Cellulite is the term used to describe an uneven, dimpled, bumpy appearance to the tissues over areas like the buttocks, thighs and sometimes other locations of the body. Over the last many years this appearance has been attributed to many things, and people are often under the mistaken impression that it is due to excess fat. This has led many patients to seek treatments to reduce fat, like liposuction, or non invasive fat reducing treatments like Liposonix®, or CoolSculpting®, in order to get rid of cellulite. Doctors now recognize that cellulite occurs even in thin people who do not have excessive amounts of fat, and often fat reducing treatments do not improve the appearance of cellulite, and can sometimes make the “orange skin “or “lumpy mattress” appearance even worse.
Cellulite is now thought to be age and gender related, and almost all women, and a small proportion of men, will develop it over years. The reason women have a higher incidence of cellulite is the composition of their fat tissue differs from that of men in that it is arranged in “chambers” separated by fibrous bands, and with age the fat is thought to bulge between lax bands whereas men have a more crisscrossed fibrous band arrangement within their fatty tissue. Fluctuations in weight are also thought to be associated, so maintenance of a steady weight may minimize its appearance.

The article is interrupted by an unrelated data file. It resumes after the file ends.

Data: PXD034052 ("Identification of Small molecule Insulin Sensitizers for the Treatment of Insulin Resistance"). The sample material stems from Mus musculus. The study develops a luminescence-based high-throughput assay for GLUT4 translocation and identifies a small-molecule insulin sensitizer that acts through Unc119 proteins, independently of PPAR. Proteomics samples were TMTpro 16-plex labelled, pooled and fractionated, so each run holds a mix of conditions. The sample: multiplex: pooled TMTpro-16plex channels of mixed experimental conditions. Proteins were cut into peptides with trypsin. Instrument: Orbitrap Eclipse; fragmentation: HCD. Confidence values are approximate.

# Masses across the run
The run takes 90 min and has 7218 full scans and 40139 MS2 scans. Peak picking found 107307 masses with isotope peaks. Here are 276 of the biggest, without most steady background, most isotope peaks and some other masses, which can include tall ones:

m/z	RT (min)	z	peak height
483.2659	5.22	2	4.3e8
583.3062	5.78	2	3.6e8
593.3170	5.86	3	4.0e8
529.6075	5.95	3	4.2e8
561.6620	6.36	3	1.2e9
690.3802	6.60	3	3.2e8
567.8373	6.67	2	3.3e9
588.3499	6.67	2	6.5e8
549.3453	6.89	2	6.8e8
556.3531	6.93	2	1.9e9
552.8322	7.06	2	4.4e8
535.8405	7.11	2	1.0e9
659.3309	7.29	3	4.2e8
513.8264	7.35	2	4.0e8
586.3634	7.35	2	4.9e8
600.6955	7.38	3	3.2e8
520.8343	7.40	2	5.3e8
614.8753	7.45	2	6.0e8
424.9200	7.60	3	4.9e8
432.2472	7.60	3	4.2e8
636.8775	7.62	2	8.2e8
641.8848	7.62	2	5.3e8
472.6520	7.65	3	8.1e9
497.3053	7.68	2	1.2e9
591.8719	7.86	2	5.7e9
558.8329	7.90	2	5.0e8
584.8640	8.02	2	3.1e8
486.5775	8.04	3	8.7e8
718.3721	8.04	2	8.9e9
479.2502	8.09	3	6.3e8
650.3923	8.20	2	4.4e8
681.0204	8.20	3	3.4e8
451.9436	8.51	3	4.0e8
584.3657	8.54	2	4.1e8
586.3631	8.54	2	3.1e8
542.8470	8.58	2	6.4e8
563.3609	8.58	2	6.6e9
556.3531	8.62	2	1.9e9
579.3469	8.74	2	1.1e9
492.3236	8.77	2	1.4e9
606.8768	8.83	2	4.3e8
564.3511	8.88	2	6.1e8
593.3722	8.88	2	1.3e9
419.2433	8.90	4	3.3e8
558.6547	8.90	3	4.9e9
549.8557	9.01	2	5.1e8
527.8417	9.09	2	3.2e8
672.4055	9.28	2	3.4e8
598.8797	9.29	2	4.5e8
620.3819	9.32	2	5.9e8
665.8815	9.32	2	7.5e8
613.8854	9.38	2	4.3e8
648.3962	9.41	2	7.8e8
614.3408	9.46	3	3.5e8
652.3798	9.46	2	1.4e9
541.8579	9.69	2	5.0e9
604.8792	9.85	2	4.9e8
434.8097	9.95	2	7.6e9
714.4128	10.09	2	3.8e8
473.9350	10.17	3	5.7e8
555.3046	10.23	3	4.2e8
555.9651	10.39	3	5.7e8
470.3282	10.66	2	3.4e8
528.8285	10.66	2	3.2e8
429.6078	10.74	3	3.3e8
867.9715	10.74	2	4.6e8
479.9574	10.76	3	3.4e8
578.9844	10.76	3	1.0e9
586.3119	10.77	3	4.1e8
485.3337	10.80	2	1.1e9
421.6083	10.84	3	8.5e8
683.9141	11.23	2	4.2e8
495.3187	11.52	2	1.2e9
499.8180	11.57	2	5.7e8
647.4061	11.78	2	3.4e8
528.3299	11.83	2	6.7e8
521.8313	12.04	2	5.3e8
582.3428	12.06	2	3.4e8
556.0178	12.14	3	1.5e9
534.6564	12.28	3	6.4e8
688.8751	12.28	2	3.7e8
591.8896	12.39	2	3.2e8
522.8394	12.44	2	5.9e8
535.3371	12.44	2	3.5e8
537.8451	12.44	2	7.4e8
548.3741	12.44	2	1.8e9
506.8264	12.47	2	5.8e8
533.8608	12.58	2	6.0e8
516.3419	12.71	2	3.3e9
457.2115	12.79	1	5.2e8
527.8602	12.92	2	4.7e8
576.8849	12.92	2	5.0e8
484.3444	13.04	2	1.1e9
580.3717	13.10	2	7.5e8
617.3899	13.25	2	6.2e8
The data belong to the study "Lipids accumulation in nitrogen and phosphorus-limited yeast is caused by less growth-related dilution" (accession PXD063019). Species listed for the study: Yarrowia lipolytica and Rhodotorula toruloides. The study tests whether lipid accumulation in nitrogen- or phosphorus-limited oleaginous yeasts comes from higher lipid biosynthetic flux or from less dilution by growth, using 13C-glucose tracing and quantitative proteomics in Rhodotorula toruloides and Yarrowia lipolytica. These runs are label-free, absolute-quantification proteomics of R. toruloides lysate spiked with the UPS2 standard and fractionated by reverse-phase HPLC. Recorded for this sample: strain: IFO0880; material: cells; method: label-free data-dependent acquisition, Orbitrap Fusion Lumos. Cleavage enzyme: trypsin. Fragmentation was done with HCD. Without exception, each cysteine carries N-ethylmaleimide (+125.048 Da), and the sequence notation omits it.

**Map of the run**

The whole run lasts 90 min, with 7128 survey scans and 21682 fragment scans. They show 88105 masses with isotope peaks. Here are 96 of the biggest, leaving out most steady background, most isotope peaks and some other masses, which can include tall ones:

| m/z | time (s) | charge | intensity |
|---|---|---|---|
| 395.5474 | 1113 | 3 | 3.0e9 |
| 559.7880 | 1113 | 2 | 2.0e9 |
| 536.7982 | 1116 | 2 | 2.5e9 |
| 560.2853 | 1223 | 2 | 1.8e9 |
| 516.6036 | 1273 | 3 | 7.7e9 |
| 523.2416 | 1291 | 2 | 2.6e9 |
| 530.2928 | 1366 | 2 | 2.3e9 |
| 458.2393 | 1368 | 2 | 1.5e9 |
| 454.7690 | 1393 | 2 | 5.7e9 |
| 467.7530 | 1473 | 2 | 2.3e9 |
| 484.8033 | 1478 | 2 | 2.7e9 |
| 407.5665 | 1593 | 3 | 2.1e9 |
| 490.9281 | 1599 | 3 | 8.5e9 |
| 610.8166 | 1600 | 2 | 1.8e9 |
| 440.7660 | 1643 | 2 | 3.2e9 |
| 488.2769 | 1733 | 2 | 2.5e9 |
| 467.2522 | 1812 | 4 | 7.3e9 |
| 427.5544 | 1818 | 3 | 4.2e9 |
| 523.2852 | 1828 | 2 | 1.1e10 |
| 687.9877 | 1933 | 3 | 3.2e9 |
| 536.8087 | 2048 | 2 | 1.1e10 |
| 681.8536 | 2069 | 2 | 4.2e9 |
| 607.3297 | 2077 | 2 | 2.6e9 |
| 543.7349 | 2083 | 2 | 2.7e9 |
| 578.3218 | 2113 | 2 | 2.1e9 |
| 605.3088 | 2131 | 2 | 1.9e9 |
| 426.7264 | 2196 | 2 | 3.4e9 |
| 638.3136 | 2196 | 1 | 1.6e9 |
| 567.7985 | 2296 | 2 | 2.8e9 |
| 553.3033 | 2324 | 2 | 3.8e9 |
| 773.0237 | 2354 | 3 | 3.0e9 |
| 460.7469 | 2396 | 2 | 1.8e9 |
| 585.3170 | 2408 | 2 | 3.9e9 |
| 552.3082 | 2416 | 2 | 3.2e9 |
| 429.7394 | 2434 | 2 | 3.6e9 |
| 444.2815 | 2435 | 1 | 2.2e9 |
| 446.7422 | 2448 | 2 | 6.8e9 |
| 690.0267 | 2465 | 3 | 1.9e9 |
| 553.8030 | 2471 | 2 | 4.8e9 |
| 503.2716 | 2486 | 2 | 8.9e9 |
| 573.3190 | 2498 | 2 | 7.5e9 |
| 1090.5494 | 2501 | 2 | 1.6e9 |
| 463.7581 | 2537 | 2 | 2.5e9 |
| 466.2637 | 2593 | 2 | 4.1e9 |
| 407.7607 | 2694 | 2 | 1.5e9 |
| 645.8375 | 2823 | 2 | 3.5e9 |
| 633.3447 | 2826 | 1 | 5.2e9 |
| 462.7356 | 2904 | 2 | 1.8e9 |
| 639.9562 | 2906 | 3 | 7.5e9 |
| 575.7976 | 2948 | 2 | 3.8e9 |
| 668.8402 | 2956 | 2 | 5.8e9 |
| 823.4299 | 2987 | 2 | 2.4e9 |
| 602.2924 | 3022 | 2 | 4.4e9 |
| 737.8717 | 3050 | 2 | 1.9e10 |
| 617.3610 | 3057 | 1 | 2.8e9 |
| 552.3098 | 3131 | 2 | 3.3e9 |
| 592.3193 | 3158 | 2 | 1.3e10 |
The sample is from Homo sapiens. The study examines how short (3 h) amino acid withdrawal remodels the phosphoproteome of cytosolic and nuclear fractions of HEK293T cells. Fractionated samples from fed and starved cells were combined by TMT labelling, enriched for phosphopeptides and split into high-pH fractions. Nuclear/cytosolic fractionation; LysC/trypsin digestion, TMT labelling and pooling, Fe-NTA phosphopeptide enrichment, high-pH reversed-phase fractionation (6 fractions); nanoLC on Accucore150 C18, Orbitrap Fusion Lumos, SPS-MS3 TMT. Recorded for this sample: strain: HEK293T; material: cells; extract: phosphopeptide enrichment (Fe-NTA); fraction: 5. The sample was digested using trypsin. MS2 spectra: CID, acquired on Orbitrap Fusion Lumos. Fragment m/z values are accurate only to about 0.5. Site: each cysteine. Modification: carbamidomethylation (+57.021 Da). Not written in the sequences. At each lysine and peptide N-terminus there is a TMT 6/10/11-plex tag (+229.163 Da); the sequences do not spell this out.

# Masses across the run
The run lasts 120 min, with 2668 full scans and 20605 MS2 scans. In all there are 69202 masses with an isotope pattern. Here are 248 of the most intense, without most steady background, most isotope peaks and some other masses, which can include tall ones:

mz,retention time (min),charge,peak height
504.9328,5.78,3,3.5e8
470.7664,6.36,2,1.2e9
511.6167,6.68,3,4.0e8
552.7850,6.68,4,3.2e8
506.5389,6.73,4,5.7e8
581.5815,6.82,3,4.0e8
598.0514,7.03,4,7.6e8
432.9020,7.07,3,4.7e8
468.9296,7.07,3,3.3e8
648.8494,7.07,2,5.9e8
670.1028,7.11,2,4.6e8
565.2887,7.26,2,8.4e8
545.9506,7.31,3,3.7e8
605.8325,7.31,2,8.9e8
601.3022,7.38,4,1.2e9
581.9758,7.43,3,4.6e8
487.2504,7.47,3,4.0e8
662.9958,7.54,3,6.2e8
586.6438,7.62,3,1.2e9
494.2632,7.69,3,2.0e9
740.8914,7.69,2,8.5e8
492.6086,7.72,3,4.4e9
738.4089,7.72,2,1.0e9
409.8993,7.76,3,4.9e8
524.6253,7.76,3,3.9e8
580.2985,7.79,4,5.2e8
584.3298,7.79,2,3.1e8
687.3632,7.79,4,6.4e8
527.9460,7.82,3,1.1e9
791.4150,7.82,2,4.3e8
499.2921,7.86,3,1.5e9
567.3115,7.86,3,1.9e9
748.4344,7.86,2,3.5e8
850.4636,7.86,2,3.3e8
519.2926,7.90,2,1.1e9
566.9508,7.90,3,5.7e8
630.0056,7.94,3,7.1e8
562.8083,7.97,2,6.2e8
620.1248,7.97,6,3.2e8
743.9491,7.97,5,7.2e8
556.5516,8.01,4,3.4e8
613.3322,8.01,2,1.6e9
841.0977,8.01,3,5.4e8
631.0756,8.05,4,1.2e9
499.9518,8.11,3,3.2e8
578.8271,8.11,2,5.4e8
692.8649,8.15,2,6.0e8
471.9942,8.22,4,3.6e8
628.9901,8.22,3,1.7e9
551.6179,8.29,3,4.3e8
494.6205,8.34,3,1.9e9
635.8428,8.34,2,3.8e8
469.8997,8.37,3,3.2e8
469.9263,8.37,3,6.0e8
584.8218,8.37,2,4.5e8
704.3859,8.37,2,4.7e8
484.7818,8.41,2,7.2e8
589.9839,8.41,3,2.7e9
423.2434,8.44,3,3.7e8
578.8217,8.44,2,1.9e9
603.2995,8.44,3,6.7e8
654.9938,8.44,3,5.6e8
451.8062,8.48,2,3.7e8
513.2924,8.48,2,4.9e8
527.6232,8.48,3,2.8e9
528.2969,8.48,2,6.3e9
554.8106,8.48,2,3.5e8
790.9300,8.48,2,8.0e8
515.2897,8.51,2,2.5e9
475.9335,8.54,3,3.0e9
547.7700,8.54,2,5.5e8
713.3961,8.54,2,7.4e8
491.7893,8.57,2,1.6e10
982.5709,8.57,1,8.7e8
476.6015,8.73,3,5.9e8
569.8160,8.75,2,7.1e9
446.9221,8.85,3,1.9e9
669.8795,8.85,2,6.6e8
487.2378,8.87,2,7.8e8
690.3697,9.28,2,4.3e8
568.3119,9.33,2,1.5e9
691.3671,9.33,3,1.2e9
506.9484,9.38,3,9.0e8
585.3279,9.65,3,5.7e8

Topical creams and rolling and massage devices that are touted to reduce cellulite are considered to be mostly useless by medical personnel. There are some medical devices that thus far appear to be of some modest benefit, and these are worthy of more study. However, a simple technique that has been used for some years to treat cellulite, has re-emerged and is gaining recognition as a successful treatment, especially since MRI imaging has demonstrated a fibrous band in association with each indented dimple of cellulite. This essentially pulls the skin inward, relative to the surrounding fat. In subcision, a needle is inserted into the dimple to cut the fibrous band thus allowing the tissue to lie more flat. This treatment is done under local anesthetic and pressure is applied to the area afterward. It has been shown to improve the type of cellulite associated with indented dimples at rest, i.e. those who only have indentations when they tense their muscles, or those whose main issue is bumps as opposed to dimples will not benefit from subcision. Side effects of subcision include bruising.